Light-Sensing Chip Captures Elusive Sperm Swimming Pattern

A lens-free system has provided the first direct evidence of the spiraling swimming pattern of sperm

University of Utah Andrology Microscopy Lab

By Helen Shen of Nature magazine

Human sperm have been caught twirling in an elaborate dance. A new three-dimensional imaging technique has revealed spiraling movements that had previously only been inferred from two-dimensional data.

The study, published today in the Proceedings of the National Academy of Sciences, describes the first large-scale, high-resolution recordings of human sperm in three dimensions, tracking more than 1,500 cells over several hours. Human sperm have eluded such detailed observation in the past. Their heads are just 3–4 micrometers long and can only be seen under high magnification, but the cells zoom around at up to 100 micrometers per second, ducking in and out of focus or darting out of range in an instant.

“Our intention was to create something not bounded by conventional optics,” says Aydogan Ozcan, a bioengineer at the University of California, Los Angeles, who led the study. “This is the first observation of something that was entirely hidden.”

The research team watched the wily sperm not with a conventional microscope lens, but with a light-sensing chip — measuring about 4 by 6 millimeters — placed underneath the translucent samples. A red light-emitting diode (LED) shines down on the sperm, forming a hazy shadow on the chip that follows the head of each cell as it moves horizontally. A second, blue LED illuminates the sperm from a different angle, casting shadows that change with each sperm head’s vertical position. Imaging cells en masse at about 90 frames per second allowed the researchers to characterize sperm movement more precisely than ever before.

More than 90% of the sperm moved along slightly curved paths, wiggling their heads slightly from side to side. A small fraction — 4–5% — traveled in near-perfect spirals, forming helices between 0.5 and 3 micrometers in radius (see video, below). Most of the helices were right-handed, but Ozcan says that it is too early to know whether this preference serves any physiological function.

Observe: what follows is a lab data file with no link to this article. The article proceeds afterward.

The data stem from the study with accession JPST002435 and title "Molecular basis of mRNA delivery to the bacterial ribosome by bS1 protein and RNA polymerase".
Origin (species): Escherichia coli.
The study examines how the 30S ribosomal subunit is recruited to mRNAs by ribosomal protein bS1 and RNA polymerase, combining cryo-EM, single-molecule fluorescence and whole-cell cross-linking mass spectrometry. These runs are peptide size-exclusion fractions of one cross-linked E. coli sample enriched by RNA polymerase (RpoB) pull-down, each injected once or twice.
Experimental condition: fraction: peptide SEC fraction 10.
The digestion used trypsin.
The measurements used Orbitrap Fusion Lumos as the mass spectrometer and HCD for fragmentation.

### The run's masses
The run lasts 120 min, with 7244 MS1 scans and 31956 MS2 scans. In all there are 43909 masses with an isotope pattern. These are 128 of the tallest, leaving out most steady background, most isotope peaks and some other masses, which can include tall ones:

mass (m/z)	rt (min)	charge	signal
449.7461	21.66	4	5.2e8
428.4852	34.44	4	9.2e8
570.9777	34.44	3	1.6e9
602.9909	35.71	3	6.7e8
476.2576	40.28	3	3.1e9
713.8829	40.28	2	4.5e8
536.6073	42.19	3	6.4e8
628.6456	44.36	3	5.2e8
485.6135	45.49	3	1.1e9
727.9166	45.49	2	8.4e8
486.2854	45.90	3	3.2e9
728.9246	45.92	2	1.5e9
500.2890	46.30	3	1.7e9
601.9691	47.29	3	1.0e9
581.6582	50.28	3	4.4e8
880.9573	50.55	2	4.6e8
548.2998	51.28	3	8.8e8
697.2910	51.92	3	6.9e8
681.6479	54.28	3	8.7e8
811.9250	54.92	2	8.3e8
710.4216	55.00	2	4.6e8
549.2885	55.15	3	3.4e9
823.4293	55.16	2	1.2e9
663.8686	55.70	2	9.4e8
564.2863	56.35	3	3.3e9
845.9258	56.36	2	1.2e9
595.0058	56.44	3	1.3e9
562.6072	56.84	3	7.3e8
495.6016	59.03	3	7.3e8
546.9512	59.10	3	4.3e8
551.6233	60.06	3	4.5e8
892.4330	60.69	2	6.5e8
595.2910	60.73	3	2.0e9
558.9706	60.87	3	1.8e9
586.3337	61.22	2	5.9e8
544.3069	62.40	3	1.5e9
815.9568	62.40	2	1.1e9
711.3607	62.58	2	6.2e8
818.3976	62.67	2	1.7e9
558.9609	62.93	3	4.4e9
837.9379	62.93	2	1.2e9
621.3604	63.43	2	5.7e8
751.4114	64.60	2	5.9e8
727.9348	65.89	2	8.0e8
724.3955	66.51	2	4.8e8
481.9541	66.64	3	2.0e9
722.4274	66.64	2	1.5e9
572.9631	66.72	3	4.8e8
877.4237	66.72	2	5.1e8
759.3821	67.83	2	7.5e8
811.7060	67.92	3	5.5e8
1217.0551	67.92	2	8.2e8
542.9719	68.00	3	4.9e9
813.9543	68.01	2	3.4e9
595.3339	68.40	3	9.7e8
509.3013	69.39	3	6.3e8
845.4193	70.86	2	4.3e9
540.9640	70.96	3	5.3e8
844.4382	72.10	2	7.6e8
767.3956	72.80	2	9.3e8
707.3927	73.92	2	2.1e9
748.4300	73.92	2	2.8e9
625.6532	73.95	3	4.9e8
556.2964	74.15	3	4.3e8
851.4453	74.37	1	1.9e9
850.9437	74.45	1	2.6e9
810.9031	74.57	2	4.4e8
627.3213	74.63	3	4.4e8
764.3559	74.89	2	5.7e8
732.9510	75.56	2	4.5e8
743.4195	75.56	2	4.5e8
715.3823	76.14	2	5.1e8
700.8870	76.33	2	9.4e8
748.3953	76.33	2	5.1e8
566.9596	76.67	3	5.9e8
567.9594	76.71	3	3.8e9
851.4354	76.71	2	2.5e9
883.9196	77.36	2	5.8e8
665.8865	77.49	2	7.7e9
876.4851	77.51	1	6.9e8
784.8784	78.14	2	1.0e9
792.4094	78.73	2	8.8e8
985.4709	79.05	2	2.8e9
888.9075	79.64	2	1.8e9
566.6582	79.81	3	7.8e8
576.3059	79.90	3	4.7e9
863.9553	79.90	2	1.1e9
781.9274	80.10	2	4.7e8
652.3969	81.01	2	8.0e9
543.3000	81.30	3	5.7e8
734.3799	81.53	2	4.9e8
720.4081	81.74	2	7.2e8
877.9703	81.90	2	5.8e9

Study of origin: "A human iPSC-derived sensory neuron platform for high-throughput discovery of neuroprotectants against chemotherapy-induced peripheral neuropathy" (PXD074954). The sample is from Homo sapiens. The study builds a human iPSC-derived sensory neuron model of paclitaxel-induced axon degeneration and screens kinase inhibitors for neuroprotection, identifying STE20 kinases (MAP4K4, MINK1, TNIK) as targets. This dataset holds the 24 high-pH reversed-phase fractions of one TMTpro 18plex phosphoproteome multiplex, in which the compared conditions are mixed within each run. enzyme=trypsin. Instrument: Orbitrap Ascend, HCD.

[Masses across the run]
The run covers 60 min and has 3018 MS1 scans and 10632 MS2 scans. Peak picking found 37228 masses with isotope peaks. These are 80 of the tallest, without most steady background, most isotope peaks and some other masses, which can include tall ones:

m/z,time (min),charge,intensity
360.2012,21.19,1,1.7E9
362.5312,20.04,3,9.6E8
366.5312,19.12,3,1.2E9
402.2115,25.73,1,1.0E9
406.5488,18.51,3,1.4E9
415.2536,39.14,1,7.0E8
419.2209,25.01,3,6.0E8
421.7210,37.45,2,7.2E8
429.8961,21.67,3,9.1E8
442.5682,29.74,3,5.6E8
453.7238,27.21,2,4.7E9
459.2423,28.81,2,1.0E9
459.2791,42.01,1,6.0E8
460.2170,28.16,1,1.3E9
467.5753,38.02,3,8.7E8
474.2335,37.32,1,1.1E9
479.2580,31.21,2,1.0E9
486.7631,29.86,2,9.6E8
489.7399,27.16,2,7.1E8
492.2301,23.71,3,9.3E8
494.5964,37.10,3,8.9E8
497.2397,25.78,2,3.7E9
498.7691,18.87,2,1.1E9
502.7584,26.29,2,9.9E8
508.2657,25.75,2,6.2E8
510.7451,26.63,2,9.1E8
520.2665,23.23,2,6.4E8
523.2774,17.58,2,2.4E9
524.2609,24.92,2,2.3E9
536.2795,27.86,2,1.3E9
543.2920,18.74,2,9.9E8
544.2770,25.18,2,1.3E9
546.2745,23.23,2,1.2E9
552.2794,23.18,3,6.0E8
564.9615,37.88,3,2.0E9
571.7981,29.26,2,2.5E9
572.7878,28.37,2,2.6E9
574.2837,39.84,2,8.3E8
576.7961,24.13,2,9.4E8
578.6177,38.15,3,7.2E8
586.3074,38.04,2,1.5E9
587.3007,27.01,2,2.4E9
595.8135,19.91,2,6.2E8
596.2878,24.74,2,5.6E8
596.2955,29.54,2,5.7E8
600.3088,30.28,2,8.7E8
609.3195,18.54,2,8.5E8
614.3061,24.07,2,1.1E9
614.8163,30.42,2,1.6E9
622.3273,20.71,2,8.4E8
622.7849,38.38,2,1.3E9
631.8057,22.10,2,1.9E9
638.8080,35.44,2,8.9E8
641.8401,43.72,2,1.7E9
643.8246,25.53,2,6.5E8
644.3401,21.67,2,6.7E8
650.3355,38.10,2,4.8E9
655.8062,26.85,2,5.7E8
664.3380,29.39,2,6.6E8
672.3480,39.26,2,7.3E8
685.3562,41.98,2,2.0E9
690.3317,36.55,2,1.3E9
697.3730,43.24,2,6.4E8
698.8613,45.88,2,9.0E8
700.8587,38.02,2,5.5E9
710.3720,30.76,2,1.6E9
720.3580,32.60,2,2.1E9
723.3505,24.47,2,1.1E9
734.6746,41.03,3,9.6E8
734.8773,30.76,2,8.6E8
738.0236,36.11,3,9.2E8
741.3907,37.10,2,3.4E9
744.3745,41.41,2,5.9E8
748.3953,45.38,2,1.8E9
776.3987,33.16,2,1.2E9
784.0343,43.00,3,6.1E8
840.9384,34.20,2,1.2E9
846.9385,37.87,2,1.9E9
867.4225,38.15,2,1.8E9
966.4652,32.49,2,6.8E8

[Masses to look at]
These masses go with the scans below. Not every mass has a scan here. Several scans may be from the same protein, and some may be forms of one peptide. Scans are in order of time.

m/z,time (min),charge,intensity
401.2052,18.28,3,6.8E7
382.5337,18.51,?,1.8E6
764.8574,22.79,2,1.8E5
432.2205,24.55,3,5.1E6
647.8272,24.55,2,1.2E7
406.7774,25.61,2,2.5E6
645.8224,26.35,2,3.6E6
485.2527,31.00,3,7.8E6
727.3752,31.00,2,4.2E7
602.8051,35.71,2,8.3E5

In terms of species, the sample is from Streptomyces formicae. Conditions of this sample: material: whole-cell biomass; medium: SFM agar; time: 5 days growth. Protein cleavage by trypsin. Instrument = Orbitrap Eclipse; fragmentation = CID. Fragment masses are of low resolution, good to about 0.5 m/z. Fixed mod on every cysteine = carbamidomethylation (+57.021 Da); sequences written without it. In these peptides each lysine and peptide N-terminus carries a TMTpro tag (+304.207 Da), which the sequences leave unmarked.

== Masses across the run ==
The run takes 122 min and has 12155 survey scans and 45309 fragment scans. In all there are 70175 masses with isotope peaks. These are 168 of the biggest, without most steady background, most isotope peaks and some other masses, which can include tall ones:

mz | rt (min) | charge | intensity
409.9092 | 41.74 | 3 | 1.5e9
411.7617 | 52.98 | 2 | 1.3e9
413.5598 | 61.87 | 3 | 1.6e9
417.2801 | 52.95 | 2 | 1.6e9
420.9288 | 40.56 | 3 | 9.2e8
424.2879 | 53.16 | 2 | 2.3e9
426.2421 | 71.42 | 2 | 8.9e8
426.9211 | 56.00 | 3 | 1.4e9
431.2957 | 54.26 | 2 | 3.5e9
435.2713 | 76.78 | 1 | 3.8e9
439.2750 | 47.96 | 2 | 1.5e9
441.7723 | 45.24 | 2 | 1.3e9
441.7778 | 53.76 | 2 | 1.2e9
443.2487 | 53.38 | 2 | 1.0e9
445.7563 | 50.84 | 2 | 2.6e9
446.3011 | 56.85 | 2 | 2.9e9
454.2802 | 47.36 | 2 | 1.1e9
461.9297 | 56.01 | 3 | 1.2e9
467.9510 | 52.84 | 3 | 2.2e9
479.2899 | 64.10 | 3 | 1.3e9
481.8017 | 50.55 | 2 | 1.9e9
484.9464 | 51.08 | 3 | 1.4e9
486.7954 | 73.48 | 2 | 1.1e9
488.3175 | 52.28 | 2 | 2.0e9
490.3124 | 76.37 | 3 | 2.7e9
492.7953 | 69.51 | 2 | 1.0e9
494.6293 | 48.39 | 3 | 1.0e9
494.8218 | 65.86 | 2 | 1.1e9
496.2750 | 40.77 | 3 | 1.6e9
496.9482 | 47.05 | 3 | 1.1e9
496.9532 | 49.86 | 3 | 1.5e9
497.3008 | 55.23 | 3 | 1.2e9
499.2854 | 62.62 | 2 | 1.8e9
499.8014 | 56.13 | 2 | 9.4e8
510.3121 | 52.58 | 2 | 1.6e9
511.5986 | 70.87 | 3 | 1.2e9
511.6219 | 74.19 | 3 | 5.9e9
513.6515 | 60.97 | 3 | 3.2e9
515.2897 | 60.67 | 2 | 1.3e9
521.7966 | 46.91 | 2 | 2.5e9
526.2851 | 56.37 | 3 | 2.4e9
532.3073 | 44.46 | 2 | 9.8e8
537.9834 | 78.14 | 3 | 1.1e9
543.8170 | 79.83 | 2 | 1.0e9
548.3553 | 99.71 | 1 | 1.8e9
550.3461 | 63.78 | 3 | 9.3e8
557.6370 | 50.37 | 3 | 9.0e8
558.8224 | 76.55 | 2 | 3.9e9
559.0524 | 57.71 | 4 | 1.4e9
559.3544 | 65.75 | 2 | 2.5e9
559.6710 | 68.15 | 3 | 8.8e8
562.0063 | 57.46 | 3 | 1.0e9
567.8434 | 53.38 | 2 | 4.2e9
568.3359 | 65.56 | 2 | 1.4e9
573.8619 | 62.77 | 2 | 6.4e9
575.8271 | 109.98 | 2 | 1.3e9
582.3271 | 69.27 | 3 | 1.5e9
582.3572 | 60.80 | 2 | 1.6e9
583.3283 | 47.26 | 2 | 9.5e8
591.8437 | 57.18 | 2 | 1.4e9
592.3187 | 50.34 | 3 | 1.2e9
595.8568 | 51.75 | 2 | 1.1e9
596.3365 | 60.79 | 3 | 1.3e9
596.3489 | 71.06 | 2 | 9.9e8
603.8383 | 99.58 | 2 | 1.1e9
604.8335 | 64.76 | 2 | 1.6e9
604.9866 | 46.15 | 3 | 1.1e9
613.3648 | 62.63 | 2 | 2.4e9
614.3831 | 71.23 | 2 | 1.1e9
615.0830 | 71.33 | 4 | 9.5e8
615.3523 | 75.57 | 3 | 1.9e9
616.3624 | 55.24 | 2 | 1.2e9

Susan Suarez, a sperm researcher at Cornell University in Ithaca, New York, is curious about the significance of the swimming patterns. She hopes that the method can be used to study sperm swimming under a wider range of physiological conditions, including the pH and fluid conditions encountered by the sperm en route to an egg.

Chip-based imaging could one day lead to cheaper and more portable ways for fertility researchers to look at sperm movement, replacing costly computer systems that analyze microscope images. But Ozcan says that his technique — which can be used only on translucent materials — could also be used to study bacteria and other swimming microorganisms.

Illuminating possibilities
David Brady, head of the Duke Imaging and Spectroscopy Program at Duke University in Durham, North Carolina, says that the sperm imaging is “a great demonstration of an application” in the growing field of lens-free imaging. Smaller and more powerful technologies have emerged in the past 5–10 years, he says, that have yet to cross over into mainstream experimental biology. The authors have come up with an application that will “get people talking”.

Some sperm biologists think that the technique could also open up research avenues. “I’ve been trying to find a way to look at sperm — moving sperm — and this seems like it would be a good method,” says David Clapham of Boston Children's Hospital in Massachusetts. “The beauty of this is that it’s done so quickly and on so many cells at once.” However, Clapham says, the method tracks only sperm heads, so can't capture the complex tail movements that are crucial to understanding sperm function — and dysfunction.

The skinny tails, which can measure less than half a micrometer across, would require improvements to the imaging technology, says Ozcan. But, he says, “it’s definitely possible”.

This article is reproduced with permission from the magazine Nature. The article was first published on September 17, 2012.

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